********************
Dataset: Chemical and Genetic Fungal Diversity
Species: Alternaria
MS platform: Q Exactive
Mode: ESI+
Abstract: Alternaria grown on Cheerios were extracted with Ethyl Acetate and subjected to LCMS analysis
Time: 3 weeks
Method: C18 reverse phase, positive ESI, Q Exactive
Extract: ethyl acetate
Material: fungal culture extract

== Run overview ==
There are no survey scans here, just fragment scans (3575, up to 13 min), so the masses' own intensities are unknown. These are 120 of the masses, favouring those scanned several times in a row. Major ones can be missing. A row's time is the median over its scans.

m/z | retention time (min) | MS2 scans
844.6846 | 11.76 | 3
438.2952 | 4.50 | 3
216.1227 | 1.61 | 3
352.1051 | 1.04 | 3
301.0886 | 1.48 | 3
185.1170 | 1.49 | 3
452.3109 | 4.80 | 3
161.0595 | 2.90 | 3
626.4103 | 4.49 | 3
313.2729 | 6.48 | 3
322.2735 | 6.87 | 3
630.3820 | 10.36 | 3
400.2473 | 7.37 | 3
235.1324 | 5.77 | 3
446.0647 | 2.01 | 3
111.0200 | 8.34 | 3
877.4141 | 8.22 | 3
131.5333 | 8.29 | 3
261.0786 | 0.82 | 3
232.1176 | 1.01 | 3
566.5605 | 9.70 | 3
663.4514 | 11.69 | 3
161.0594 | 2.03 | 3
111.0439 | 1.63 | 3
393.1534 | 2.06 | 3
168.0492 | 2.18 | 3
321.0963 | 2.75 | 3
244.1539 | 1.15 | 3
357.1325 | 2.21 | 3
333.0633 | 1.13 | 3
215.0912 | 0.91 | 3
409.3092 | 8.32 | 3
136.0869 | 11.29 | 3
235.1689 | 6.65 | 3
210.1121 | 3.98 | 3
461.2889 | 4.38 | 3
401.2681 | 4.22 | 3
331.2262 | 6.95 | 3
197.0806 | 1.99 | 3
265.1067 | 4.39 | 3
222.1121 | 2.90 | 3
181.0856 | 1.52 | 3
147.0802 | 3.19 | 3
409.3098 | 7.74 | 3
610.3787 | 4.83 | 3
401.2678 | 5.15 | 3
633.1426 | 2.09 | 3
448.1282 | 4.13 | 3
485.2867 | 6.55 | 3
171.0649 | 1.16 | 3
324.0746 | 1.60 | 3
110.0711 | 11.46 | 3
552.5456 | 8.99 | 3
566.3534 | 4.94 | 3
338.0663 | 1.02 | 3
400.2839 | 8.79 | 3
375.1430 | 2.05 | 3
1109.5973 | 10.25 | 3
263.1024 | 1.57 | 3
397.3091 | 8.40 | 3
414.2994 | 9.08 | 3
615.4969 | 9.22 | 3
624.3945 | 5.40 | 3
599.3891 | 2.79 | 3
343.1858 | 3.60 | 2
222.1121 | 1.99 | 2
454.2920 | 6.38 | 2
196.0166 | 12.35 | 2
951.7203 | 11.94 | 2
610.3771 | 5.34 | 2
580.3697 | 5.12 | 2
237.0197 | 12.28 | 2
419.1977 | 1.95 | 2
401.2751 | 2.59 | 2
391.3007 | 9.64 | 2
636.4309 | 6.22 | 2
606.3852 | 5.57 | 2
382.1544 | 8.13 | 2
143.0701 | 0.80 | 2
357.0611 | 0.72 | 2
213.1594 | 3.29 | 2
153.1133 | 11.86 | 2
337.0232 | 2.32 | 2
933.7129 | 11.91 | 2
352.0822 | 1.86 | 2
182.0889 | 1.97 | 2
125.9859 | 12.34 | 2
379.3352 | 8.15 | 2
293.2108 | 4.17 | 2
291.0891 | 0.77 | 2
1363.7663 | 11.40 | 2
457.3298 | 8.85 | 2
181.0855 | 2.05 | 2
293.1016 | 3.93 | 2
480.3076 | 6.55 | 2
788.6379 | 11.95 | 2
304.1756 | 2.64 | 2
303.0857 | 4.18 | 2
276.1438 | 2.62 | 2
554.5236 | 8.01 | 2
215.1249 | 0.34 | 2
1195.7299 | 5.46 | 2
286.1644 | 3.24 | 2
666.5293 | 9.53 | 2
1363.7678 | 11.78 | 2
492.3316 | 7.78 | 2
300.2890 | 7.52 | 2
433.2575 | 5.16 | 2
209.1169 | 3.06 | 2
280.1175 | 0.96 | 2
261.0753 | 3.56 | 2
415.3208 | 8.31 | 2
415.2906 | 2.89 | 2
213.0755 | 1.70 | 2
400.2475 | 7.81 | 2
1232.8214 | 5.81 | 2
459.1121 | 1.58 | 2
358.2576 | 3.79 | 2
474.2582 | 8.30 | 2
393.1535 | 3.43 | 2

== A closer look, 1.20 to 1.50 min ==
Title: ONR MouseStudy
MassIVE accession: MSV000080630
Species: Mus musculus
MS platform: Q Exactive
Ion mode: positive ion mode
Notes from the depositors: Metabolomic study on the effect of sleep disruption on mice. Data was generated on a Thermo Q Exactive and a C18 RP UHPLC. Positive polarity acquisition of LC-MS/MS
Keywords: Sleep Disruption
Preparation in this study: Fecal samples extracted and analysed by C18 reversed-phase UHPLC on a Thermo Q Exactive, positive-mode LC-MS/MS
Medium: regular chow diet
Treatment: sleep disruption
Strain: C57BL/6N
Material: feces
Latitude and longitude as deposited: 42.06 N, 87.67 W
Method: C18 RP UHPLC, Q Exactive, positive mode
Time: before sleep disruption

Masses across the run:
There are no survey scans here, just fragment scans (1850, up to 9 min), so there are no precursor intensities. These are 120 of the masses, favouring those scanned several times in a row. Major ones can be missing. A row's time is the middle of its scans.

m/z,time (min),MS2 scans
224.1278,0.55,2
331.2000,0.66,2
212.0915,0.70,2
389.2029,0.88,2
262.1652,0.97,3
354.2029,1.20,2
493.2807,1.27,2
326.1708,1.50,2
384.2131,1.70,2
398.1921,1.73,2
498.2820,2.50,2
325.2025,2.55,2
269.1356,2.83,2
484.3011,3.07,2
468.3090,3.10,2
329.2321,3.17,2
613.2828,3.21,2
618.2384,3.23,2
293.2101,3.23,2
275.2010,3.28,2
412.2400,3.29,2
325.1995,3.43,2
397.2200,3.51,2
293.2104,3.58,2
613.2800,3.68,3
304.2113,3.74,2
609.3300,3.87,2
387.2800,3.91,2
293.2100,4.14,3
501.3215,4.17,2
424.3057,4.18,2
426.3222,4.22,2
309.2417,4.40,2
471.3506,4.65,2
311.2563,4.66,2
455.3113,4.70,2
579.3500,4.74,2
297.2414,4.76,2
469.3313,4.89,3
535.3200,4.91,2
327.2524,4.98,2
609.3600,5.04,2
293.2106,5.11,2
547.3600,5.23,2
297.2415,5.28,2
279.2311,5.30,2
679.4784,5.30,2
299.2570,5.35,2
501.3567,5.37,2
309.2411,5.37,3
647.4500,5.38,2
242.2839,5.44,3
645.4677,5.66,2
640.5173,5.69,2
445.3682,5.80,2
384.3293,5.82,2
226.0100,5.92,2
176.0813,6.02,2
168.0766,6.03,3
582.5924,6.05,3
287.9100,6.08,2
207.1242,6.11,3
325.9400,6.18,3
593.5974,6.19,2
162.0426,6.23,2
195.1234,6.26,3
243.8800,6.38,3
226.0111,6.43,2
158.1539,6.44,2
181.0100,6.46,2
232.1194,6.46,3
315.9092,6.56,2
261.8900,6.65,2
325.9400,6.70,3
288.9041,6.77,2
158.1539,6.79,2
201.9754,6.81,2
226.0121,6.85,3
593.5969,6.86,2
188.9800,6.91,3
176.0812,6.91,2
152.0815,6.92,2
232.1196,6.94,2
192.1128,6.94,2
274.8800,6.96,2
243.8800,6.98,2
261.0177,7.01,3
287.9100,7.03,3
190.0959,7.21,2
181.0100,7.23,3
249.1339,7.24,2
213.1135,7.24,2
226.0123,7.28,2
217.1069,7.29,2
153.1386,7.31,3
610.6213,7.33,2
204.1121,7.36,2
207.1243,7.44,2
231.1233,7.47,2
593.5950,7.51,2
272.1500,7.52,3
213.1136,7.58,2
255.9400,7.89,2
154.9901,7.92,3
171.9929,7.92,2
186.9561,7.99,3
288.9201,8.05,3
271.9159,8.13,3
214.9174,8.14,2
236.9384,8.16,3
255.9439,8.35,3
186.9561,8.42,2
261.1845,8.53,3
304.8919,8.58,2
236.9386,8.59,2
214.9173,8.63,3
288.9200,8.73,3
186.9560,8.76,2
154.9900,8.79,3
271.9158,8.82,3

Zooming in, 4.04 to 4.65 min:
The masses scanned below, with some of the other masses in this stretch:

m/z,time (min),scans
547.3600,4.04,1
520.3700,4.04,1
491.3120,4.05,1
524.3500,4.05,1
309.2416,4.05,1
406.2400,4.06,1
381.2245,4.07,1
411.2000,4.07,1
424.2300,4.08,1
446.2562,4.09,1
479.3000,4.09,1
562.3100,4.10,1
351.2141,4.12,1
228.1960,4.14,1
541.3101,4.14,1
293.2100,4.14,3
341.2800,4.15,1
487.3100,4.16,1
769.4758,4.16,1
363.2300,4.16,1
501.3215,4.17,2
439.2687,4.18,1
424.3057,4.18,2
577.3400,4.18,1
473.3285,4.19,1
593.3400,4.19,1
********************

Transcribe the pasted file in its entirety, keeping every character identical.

Dataset: Chemical and Genetic Fungal Diversity
Species: Alternaria
MS platform: Q Exactive
Mode: ESI+
Abstract: Alternaria grown on Cheerios were extracted with Ethyl Acetate and subjected to LCMS analysis
Time: 3 weeks
Method: C18 reverse phase, positive ESI, Q Exactive
Extract: ethyl acetate
Material: fungal culture extract

== Run overview ==
There are no survey scans here, just fragment scans (3575, up to 13 min), so the masses' own intensities are unknown. These are 120 of the masses, favouring those scanned several times in a row. Major ones can be missing. A row's time is the median over its scans.

m/z | retention time (min) | MS2 scans
844.6846 | 11.76 | 3
438.2952 | 4.50 | 3
216.1227 | 1.61 | 3
352.1051 | 1.04 | 3
301.0886 | 1.48 | 3
185.1170 | 1.49 | 3
452.3109 | 4.80 | 3
161.0595 | 2.90 | 3
626.4103 | 4.49 | 3
313.2729 | 6.48 | 3
322.2735 | 6.87 | 3
630.3820 | 10.36 | 3
400.2473 | 7.37 | 3
235.1324 | 5.77 | 3
446.0647 | 2.01 | 3
111.0200 | 8.34 | 3
877.4141 | 8.22 | 3
131.5333 | 8.29 | 3
261.0786 | 0.82 | 3
232.1176 | 1.01 | 3
566.5605 | 9.70 | 3
663.4514 | 11.69 | 3
161.0594 | 2.03 | 3
111.0439 | 1.63 | 3
393.1534 | 2.06 | 3
168.0492 | 2.18 | 3
321.0963 | 2.75 | 3
244.1539 | 1.15 | 3
357.1325 | 2.21 | 3
333.0633 | 1.13 | 3
215.0912 | 0.91 | 3
409.3092 | 8.32 | 3
136.0869 | 11.29 | 3
235.1689 | 6.65 | 3
210.1121 | 3.98 | 3
461.2889 | 4.38 | 3
401.2681 | 4.22 | 3
331.2262 | 6.95 | 3
197.0806 | 1.99 | 3
265.1067 | 4.39 | 3
222.1121 | 2.90 | 3
181.0856 | 1.52 | 3
147.0802 | 3.19 | 3
409.3098 | 7.74 | 3
610.3787 | 4.83 | 3
401.2678 | 5.15 | 3
633.1426 | 2.09 | 3
448.1282 | 4.13 | 3
485.2867 | 6.55 | 3
171.0649 | 1.16 | 3
324.0746 | 1.60 | 3
110.0711 | 11.46 | 3
552.5456 | 8.99 | 3
566.3534 | 4.94 | 3
338.0663 | 1.02 | 3
400.2839 | 8.79 | 3
375.1430 | 2.05 | 3
1109.5973 | 10.25 | 3
263.1024 | 1.57 | 3
397.3091 | 8.40 | 3
414.2994 | 9.08 | 3
615.4969 | 9.22 | 3
624.3945 | 5.40 | 3
599.3891 | 2.79 | 3
343.1858 | 3.60 | 2
222.1121 | 1.99 | 2
454.2920 | 6.38 | 2
196.0166 | 12.35 | 2
951.7203 | 11.94 | 2
610.3771 | 5.34 | 2
580.3697 | 5.12 | 2
237.0197 | 12.28 | 2
419.1977 | 1.95 | 2
401.2751 | 2.59 | 2
391.3007 | 9.64 | 2
636.4309 | 6.22 | 2
606.3852 | 5.57 | 2
382.1544 | 8.13 | 2
143.0701 | 0.80 | 2
357.0611 | 0.72 | 2
213.1594 | 3.29 | 2
153.1133 | 11.86 | 2
337.0232 | 2.32 | 2
933.7129 | 11.91 | 2
352.0822 | 1.86 | 2
182.0889 | 1.97 | 2
125.9859 | 12.34 | 2
379.3352 | 8.15 | 2
293.2108 | 4.17 | 2
291.0891 | 0.77 | 2
1363.7663 | 11.40 | 2
457.3298 | 8.85 | 2
181.0855 | 2.05 | 2
293.1016 | 3.93 | 2
480.3076 | 6.55 | 2
788.6379 | 11.95 | 2
304.1756 | 2.64 | 2
303.0857 | 4.18 | 2
276.1438 | 2.62 | 2
554.5236 | 8.01 | 2
215.1249 | 0.34 | 2
1195.7299 | 5.46 | 2
286.1644 | 3.24 | 2
666.5293 | 9.53 | 2
1363.7678 | 11.78 | 2
492.3316 | 7.78 | 2
300.2890 | 7.52 | 2
433.2575 | 5.16 | 2
209.1169 | 3.06 | 2
280.1175 | 0.96 | 2
261.0753 | 3.56 | 2
415.3208 | 8.31 | 2
415.2906 | 2.89 | 2
213.0755 | 1.70 | 2
400.2475 | 7.81 | 2
1232.8214 | 5.81 | 2
459.1121 | 1.58 | 2
358.2576 | 3.79 | 2
474.2582 | 8.30 | 2
393.1535 | 3.43 | 2

== A closer look, 1.20 to 1.50 min ==
Title: ONR MouseStudy
MassIVE accession: MSV000080630
Species: Mus musculus
MS platform: Q Exactive
Ion mode: positive ion mode
Notes from the depositors: Metabolomic study on the effect of sleep disruption on mice. Data was generated on a Thermo Q Exactive and a C18 RP UHPLC. Positive polarity acquisition of LC-MS/MS
Keywords: Sleep Disruption
Preparation in this study: Fecal samples extracted and analysed by C18 reversed-phase UHPLC on a Thermo Q Exactive, positive-mode LC-MS/MS
Medium: regular chow diet
Treatment: sleep disruption
Strain: C57BL/6N
Material: feces
Latitude and longitude as deposited: 42.06 N, 87.67 W
Method: C18 RP UHPLC, Q Exactive, positive mode
Time: before sleep disruption

Masses across the run:
There are no survey scans here, just fragment scans (1850, up to 9 min), so there are no precursor intensities. These are 120 of the masses, favouring those scanned several times in a row. Major ones can be missing. A row's time is the middle of its scans.

m/z,time (min),MS2 scans
224.1278,0.55,2
331.2000,0.66,2
212.0915,0.70,2
389.2029,0.88,2
262.1652,0.97,3
354.2029,1.20,2
493.2807,1.27,2
326.1708,1.50,2
384.2131,1.70,2
398.1921,1.73,2
498.2820,2.50,2
325.2025,2.55,2
269.1356,2.83,2
484.3011,3.07,2
468.3090,3.10,2
329.2321,3.17,2
613.2828,3.21,2
618.2384,3.23,2
293.2101,3.23,2
275.2010,3.28,2
412.2400,3.29,2
325.1995,3.43,2
397.2200,3.51,2
293.2104,3.58,2
613.2800,3.68,3
304.2113,3.74,2
609.3300,3.87,2
387.2800,3.91,2
293.2100,4.14,3
501.3215,4.17,2
424.3057,4.18,2
426.3222,4.22,2
309.2417,4.40,2
471.3506,4.65,2
311.2563,4.66,2
455.3113,4.70,2
579.3500,4.74,2
297.2414,4.76,2
469.3313,4.89,3
535.3200,4.91,2
327.2524,4.98,2
609.3600,5.04,2
293.2106,5.11,2
547.3600,5.23,2
297.2415,5.28,2
279.2311,5.30,2
679.4784,5.30,2
299.2570,5.35,2
501.3567,5.37,2
309.2411,5.37,3
647.4500,5.38,2
242.2839,5.44,3
645.4677,5.66,2
640.5173,5.69,2
445.3682,5.80,2
384.3293,5.82,2
226.0100,5.92,2
176.0813,6.02,2
168.0766,6.03,3
582.5924,6.05,3
287.9100,6.08,2
207.1242,6.11,3
325.9400,6.18,3
593.5974,6.19,2
162.0426,6.23,2
195.1234,6.26,3
243.8800,6.38,3
226.0111,6.43,2
158.1539,6.44,2
181.0100,6.46,2
232.1194,6.46,3
315.9092,6.56,2
261.8900,6.65,2
325.9400,6.70,3
288.9041,6.77,2
158.1539,6.79,2
201.9754,6.81,2
226.0121,6.85,3
593.5969,6.86,2
188.9800,6.91,3
176.0812,6.91,2
152.0815,6.92,2
232.1196,6.94,2
192.1128,6.94,2
274.8800,6.96,2
243.8800,6.98,2
261.0177,7.01,3
287.9100,7.03,3
190.0959,7.21,2
181.0100,7.23,3
249.1339,7.24,2
213.1135,7.24,2
226.0123,7.28,2
217.1069,7.29,2
153.1386,7.31,3
610.6213,7.33,2
204.1121,7.36,2
207.1243,7.44,2
231.1233,7.47,2
593.5950,7.51,2
272.1500,7.52,3
213.1136,7.58,2
255.9400,7.89,2
154.9901,7.92,3
171.9929,7.92,2
186.9561,7.99,3
288.9201,8.05,3
271.9159,8.13,3
214.9174,8.14,2
236.9384,8.16,3
255.9439,8.35,3
186.9561,8.42,2
261.1845,8.53,3
304.8919,8.58,2
236.9386,8.59,2
214.9173,8.63,3
288.9200,8.73,3
186.9560,8.76,2
154.9900,8.79,3
271.9158,8.82,3

Zooming in, 4.04 to 4.65 min:
The masses scanned below, with some of the other masses in this stretch:

m/z,time (min),scans
547.3600,4.04,1
520.3700,4.04,1
491.3120,4.05,1
524.3500,4.05,1
309.2416,4.05,1
406.2400,4.06,1
381.2245,4.07,1
411.2000,4.07,1
424.2300,4.08,1
446.2562,4.09,1
479.3000,4.09,1
562.3100,4.10,1
351.2141,4.12,1
228.1960,4.14,1
541.3101,4.14,1
293.2100,4.14,3
341.2800,4.15,1
487.3100,4.16,1
769.4758,4.16,1
363.2300,4.16,1
501.3215,4.17,2
439.2687,4.18,1
424.3057,4.18,2
577.3400,4.18,1
473.3285,4.19,1
593.3400,4.19,1